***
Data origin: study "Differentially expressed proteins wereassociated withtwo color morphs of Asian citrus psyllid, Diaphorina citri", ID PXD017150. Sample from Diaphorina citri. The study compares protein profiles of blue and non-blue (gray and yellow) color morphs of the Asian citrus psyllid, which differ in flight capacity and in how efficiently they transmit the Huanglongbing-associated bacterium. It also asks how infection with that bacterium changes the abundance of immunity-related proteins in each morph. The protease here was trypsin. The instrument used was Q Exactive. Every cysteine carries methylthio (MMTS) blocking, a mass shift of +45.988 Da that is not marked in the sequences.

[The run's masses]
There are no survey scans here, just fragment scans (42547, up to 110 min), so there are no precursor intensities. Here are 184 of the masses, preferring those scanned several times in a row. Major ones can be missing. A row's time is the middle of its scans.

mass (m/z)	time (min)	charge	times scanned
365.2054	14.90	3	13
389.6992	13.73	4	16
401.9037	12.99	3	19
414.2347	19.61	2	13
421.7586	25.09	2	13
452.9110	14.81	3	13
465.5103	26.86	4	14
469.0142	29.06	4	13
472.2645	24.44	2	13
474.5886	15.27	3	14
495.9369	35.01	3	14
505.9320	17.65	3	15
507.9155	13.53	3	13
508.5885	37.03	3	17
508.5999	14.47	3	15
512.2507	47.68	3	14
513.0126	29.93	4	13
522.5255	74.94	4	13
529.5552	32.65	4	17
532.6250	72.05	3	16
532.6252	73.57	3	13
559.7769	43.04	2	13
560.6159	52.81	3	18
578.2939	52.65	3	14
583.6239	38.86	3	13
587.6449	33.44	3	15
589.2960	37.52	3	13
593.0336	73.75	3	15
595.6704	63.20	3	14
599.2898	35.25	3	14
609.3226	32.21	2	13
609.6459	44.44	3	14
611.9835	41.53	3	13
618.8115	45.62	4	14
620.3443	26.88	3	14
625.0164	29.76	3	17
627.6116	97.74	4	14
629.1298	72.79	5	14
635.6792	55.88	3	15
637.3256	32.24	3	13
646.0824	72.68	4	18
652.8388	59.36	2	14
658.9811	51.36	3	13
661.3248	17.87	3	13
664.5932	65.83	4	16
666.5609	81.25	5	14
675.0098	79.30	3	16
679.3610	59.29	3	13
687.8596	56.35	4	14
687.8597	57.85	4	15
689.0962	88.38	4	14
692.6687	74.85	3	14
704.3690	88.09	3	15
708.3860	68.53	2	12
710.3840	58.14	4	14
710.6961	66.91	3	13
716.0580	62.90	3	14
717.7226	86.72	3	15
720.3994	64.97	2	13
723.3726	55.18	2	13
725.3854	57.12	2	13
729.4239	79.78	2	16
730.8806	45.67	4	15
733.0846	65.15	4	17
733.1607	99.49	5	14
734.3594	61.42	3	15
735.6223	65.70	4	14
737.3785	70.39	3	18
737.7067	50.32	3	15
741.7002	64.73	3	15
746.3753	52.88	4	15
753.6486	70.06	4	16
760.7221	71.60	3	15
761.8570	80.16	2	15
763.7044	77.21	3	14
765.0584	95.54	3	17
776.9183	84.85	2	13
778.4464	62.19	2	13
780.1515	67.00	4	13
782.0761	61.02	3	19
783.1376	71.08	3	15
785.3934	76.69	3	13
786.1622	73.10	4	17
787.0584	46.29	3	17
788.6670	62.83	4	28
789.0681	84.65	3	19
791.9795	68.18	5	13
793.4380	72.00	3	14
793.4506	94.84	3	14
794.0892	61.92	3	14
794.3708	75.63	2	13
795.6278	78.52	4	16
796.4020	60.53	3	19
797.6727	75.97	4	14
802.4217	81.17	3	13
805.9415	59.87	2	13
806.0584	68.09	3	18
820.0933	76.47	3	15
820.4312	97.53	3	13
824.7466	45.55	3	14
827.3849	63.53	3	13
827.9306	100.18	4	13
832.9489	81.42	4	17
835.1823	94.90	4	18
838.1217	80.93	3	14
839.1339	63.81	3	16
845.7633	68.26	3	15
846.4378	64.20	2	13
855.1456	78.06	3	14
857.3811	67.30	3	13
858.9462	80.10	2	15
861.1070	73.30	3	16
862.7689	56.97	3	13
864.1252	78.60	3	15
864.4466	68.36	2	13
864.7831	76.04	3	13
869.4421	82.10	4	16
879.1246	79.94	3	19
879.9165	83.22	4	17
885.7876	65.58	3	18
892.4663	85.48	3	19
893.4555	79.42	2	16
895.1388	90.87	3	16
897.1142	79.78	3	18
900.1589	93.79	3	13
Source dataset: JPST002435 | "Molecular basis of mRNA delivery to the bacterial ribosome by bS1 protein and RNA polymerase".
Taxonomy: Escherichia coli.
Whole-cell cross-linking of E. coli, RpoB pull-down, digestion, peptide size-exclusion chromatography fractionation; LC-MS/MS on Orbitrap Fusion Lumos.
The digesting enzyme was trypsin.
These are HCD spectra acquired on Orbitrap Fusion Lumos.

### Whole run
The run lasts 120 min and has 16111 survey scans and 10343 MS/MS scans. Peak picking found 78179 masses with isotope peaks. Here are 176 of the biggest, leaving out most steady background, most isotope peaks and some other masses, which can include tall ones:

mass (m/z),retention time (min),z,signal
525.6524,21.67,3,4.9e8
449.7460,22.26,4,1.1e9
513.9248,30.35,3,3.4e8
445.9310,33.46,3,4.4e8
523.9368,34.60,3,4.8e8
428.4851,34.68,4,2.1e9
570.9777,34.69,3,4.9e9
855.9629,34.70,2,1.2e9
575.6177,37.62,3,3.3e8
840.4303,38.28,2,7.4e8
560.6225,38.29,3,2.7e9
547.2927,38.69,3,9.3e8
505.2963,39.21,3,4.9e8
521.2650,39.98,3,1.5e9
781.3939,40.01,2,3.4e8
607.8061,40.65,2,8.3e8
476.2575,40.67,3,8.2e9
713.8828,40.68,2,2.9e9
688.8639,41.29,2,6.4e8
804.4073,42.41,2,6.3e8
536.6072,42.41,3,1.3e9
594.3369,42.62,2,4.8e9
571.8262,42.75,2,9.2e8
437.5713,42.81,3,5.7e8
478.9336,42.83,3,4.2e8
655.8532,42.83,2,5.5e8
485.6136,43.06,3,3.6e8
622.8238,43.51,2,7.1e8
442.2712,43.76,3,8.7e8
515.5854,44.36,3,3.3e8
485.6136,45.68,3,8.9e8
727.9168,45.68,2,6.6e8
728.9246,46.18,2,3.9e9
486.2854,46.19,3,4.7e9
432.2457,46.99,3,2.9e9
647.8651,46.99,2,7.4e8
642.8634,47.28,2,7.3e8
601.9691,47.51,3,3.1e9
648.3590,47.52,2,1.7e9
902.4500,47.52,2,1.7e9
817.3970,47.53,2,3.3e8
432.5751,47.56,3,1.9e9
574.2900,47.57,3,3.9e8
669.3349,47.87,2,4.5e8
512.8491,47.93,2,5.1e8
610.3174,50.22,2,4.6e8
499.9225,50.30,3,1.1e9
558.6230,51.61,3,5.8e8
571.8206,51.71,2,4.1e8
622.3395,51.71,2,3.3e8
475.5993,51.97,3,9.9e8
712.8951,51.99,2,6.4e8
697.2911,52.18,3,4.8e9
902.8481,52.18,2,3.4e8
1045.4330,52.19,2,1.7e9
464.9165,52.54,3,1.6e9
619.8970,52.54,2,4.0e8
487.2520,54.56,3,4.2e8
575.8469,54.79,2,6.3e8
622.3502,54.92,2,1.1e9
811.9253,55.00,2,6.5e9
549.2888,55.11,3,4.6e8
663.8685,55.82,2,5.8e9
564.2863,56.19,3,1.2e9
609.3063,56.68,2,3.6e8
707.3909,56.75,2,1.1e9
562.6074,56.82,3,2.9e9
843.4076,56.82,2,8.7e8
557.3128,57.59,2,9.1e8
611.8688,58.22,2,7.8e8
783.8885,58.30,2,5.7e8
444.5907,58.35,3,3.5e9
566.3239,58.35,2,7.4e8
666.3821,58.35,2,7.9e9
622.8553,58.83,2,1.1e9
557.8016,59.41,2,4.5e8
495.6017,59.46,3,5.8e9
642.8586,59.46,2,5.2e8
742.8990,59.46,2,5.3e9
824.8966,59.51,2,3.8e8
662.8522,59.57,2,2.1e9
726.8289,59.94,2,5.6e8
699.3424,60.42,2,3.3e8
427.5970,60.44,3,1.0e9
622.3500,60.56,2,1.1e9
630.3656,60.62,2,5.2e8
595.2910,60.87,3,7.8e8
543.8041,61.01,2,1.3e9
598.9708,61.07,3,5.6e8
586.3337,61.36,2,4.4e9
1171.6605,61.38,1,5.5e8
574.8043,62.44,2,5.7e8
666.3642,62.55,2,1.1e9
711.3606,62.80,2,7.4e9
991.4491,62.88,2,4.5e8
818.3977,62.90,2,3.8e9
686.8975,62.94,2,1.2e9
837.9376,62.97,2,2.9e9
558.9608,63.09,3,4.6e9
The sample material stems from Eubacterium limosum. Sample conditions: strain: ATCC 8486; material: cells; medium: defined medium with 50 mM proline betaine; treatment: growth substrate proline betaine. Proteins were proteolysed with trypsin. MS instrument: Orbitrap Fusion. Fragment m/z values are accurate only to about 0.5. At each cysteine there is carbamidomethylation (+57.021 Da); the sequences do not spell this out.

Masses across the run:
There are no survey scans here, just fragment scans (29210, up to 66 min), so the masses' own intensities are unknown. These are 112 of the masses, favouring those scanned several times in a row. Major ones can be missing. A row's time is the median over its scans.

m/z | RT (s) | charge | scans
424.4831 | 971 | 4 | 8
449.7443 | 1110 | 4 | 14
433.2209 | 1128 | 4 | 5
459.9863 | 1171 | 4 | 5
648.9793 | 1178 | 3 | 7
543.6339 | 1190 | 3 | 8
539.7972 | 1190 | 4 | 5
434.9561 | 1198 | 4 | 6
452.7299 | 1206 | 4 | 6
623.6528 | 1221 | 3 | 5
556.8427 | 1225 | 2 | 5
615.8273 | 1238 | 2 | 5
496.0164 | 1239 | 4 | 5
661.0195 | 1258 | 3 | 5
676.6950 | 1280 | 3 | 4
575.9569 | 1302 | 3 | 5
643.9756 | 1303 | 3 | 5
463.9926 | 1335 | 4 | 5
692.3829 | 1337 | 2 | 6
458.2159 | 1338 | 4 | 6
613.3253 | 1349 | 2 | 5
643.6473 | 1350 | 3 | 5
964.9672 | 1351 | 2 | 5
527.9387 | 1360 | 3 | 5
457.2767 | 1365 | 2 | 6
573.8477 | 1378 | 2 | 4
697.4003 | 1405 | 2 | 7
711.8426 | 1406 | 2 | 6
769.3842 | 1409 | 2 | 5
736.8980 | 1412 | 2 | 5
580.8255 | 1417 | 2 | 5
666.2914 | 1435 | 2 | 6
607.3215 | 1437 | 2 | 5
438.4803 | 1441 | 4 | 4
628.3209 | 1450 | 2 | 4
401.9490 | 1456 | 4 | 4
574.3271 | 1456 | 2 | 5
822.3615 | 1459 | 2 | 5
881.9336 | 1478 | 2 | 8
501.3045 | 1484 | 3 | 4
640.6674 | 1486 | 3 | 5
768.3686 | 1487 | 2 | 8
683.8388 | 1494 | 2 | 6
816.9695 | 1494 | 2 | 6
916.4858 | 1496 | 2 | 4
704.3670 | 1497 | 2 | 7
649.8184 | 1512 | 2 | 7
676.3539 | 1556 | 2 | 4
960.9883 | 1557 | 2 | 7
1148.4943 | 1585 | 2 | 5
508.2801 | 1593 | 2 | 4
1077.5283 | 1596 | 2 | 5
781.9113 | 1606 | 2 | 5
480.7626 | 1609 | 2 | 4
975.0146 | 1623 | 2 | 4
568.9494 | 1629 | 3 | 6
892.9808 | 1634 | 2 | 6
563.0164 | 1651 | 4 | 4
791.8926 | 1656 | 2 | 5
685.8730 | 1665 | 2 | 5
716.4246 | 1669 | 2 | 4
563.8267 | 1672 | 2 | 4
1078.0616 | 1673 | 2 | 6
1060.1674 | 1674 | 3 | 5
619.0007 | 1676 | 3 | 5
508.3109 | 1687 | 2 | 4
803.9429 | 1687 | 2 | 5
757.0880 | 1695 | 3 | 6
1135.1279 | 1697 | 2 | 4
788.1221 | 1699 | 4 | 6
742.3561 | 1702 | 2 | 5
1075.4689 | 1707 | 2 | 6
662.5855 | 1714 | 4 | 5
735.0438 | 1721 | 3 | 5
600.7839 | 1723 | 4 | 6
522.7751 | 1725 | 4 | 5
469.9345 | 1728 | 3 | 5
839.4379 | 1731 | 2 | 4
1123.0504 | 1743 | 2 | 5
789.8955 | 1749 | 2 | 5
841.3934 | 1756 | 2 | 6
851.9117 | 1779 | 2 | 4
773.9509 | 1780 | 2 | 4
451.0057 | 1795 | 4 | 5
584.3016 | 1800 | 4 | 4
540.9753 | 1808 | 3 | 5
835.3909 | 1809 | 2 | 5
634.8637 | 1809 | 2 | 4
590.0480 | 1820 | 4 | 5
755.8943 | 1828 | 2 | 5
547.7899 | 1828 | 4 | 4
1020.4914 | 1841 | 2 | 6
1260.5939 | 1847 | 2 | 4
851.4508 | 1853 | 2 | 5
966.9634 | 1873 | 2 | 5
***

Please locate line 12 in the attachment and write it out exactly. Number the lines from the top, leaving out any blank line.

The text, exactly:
469.0142	29.06	4	13